Have stores closed on the west coast because of rampant shoplifting?

I have heard several people in public talking about a problem I haven’t heard about and can’t find much about. The story goes that stores on the West Coast, including but not limited to San Francisco, have had to close because people just walk out without paying for goods and there is nothing the store can do. The police can’t/won’t arrest anyone. For… reasons. Not sure. One person was certain he had heard of a Lowes that had to close because people would run up to delivery trucks and take items straight out of the trucks. The common thread is apparently the no one can arrest or stop these people. Seems like an extreme story to me, but I am curious if there is anything to it. I tried searching for stories but couldn’t find anything beyond a couple of stores reducing hours in San Fran. because of claims about this problem.

No. What’s your source?

Partially true.

" A major reason for this rampant lawlessness is the state’s Proposition 47, a 2014 initiative that made shoplifting items worth less than $950 a misdemeanor instead of a felony. In May, Safeway blamed the initiative for “dramatic increases” in retail theft. This isn’t a recent complaint. In 2016, major retailers noted that shoplifting increased markedly after the voters approved the ballot question."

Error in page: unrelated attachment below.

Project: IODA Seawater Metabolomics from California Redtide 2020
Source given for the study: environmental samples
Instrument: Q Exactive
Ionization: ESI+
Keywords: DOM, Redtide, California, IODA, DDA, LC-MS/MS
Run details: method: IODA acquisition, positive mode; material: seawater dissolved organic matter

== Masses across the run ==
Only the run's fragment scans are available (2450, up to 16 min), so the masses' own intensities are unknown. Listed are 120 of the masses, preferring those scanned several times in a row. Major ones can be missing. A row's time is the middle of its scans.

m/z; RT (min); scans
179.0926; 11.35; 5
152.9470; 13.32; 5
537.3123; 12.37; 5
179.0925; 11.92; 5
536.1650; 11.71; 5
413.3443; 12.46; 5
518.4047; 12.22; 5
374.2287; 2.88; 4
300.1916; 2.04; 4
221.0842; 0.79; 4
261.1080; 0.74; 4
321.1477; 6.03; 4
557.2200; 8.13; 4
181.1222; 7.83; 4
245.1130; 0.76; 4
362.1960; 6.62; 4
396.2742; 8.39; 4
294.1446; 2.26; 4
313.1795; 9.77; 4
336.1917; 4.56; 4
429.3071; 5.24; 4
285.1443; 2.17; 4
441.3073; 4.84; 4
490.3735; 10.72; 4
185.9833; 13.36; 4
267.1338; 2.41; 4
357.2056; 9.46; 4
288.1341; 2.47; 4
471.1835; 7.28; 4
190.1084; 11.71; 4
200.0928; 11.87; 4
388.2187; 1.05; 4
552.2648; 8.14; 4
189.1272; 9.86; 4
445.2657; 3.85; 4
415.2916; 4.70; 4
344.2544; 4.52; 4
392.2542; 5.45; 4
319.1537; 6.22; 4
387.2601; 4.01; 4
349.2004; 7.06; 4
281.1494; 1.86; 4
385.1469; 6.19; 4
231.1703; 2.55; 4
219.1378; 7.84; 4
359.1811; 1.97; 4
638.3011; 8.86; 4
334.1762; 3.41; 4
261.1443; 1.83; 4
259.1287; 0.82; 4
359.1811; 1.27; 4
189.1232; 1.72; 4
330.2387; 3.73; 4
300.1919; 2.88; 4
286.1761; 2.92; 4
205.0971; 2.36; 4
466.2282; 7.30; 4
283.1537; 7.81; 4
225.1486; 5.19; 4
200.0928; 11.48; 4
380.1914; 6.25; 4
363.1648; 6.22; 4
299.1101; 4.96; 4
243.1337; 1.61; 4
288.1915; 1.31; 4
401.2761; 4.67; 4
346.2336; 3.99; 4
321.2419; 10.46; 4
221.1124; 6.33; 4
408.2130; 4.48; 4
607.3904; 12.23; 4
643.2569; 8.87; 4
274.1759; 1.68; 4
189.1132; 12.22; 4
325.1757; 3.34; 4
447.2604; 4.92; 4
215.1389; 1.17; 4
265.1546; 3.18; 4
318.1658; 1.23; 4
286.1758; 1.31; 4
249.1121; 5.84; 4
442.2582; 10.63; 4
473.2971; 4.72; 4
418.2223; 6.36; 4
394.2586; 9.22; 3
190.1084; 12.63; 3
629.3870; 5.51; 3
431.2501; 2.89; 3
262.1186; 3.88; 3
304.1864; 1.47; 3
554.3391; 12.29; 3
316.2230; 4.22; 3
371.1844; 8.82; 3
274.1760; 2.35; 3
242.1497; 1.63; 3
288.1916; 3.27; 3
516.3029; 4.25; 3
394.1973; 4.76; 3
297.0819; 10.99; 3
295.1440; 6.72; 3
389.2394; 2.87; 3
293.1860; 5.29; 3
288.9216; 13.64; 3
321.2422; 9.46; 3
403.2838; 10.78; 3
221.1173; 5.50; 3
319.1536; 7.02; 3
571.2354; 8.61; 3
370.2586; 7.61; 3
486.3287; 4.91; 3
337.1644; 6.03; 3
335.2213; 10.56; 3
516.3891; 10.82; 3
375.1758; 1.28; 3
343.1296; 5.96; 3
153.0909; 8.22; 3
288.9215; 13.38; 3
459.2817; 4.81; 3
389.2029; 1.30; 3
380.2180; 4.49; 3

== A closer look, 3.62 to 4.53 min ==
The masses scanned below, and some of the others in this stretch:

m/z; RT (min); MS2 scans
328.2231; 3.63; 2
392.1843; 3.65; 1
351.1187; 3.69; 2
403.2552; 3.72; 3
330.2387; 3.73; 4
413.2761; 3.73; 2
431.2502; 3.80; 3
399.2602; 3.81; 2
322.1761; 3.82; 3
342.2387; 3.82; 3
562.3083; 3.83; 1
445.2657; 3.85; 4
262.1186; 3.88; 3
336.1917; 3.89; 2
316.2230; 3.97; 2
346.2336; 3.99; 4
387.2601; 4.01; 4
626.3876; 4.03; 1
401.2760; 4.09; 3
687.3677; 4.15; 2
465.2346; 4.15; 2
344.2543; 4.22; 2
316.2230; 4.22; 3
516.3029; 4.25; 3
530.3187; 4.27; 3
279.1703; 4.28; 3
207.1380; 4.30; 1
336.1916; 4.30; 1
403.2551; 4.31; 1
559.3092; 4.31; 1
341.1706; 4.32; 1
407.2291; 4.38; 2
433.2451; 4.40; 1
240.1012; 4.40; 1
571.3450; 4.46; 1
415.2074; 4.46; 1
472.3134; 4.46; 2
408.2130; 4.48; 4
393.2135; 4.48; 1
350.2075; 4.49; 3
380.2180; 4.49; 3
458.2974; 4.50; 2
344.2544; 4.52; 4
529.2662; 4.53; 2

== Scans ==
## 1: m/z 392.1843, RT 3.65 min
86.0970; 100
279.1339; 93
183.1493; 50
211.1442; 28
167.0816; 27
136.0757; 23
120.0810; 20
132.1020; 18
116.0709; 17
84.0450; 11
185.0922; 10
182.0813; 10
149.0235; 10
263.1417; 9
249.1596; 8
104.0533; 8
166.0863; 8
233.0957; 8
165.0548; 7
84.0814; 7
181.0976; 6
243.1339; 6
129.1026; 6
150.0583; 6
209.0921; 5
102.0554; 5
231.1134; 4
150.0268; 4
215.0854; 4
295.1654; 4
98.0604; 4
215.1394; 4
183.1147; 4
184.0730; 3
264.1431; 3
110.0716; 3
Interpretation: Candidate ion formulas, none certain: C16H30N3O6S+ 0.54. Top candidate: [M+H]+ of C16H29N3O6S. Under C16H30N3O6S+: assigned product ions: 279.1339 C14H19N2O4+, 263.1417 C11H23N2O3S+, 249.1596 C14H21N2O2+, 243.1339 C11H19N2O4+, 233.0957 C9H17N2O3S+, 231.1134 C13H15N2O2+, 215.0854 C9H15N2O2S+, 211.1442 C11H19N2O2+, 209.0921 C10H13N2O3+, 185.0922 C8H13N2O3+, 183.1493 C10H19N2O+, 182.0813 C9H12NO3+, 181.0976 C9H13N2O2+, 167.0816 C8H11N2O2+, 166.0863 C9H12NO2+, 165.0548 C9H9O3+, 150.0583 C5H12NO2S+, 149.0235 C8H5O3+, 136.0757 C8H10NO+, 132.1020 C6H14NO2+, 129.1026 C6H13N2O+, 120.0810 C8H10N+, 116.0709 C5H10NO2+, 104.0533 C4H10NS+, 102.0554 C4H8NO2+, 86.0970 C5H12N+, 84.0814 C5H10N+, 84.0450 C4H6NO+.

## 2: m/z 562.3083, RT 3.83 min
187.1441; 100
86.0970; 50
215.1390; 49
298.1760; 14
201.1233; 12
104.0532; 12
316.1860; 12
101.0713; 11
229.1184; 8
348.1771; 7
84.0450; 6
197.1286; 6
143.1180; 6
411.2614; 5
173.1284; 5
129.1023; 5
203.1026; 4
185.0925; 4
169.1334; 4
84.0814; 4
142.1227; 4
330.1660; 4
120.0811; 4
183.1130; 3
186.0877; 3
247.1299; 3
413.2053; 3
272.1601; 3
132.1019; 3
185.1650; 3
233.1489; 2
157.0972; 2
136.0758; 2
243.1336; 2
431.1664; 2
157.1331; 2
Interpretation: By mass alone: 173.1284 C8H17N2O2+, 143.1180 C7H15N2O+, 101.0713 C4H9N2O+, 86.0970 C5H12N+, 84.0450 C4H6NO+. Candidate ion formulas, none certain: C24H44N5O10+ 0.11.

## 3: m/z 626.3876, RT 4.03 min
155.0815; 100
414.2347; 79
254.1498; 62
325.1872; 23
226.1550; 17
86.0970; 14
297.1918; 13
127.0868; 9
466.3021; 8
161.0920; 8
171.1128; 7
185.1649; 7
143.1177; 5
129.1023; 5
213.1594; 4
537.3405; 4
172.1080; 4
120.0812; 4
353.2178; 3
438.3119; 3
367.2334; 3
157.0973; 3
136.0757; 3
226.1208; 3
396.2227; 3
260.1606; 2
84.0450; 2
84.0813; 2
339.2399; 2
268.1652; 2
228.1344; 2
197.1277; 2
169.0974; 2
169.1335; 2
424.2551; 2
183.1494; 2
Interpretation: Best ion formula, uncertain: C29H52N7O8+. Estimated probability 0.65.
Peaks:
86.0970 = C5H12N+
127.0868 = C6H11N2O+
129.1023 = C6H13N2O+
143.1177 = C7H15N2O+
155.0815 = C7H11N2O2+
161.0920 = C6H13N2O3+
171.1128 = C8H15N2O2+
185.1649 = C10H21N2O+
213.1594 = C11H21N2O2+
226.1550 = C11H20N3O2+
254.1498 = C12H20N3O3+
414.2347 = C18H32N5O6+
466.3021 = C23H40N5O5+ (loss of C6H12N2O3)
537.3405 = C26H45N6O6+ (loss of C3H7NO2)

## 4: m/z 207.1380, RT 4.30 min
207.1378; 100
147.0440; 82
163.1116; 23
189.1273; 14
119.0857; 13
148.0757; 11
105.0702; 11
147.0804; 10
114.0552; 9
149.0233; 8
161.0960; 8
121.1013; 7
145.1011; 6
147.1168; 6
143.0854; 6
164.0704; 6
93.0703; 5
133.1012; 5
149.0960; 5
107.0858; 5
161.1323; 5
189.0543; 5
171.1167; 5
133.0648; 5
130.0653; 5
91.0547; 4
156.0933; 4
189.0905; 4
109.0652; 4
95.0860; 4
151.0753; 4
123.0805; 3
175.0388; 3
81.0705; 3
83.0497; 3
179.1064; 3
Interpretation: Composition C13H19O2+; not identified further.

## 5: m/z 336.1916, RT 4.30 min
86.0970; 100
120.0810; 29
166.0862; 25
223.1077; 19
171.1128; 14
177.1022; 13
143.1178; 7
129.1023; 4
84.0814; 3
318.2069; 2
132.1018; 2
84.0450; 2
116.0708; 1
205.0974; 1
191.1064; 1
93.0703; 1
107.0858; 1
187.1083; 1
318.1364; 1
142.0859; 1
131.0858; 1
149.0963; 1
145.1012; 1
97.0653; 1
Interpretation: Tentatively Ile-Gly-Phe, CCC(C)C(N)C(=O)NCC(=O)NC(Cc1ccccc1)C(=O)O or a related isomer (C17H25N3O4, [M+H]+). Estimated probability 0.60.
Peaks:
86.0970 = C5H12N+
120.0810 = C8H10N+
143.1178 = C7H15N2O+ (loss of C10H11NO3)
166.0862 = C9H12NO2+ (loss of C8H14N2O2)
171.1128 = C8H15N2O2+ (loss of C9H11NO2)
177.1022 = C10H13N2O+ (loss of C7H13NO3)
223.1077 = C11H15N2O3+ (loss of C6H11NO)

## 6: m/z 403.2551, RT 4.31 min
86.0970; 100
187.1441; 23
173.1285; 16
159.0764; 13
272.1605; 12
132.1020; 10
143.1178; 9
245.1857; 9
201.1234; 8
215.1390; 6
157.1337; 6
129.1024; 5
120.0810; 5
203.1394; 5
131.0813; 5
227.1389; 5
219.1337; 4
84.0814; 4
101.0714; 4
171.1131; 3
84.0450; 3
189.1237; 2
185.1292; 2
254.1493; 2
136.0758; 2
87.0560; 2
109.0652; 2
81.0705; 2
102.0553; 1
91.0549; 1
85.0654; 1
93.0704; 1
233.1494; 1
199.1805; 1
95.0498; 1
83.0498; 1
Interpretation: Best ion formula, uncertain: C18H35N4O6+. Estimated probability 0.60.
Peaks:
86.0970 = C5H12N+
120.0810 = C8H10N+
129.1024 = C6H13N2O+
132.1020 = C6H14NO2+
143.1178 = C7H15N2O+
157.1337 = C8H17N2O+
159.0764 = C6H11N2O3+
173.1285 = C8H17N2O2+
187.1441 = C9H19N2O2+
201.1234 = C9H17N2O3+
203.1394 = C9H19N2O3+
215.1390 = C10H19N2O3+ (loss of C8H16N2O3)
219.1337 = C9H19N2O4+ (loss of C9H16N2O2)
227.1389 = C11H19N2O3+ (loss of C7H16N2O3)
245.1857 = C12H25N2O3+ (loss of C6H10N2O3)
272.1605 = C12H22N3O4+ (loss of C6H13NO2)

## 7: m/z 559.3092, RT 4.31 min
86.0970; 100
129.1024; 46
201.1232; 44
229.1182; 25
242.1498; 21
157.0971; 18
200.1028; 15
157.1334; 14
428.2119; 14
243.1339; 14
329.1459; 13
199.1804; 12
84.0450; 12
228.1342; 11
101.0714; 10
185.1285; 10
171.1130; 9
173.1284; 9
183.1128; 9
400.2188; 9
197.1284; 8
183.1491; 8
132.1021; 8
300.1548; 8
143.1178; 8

The Don’t Ruin This White Teen’s Future Act.

CNN has reported this.

Suspected thieves grab pricy handbags and flee Neiman Marcus store in San Francisco

The theft comes amid concerns about ongoing retail crime in San Francisco, particularly at chain drug stores like CVS and Walgreens. A suspect in a particularly brazen theft at a Walgreens last month, also caught on video, was later arrested and charged with carrying out a spree of such crimes. And last week, Target moved to close five San Francisco stores early due to thefts and shoplifting, KGO reported.

Brazen thefts on the rise in San Francisco


I’ve seen this argument before, about the $950 figure, and it doesn’t make much sense. There are only eleven states with felony theft thresholds lower than $950 (cite). If $950 causes rampant lawlessness, Texas must be a glowing crater in the ground at $2,500.

I dont think its the dollar figure that is pushing the crimewave. Its a perception that the San Francisco DA wont prosecute these type of cases.

As is so often the case, a few well-reported cases get blown up into an epidemic, and those terrified owners of stuff make it sound bigger than it is.

Those gangs of grab-and-run thieves aren’t prosecuted because SFPD can’t seem to catch them, or if they do it isn’t publicized. Because they operate as groups, they could be prosecuted under gang or racketeering laws if they could get the leaders, but at best they seem to pick up a stray member or two, who as individuals can only get a misdemeanor charge.

Stores are not closing. Some stores, like Nieman-Marcus, may have changed their hours, and this incident may be the actual reason why. Downtown is pretty much a ghost town these days anyway, although it has gotten a little busier in the past couple of months.

Indeed, I understand that San Francisco is located on the west coast, but not sure why the latter is being mentioned.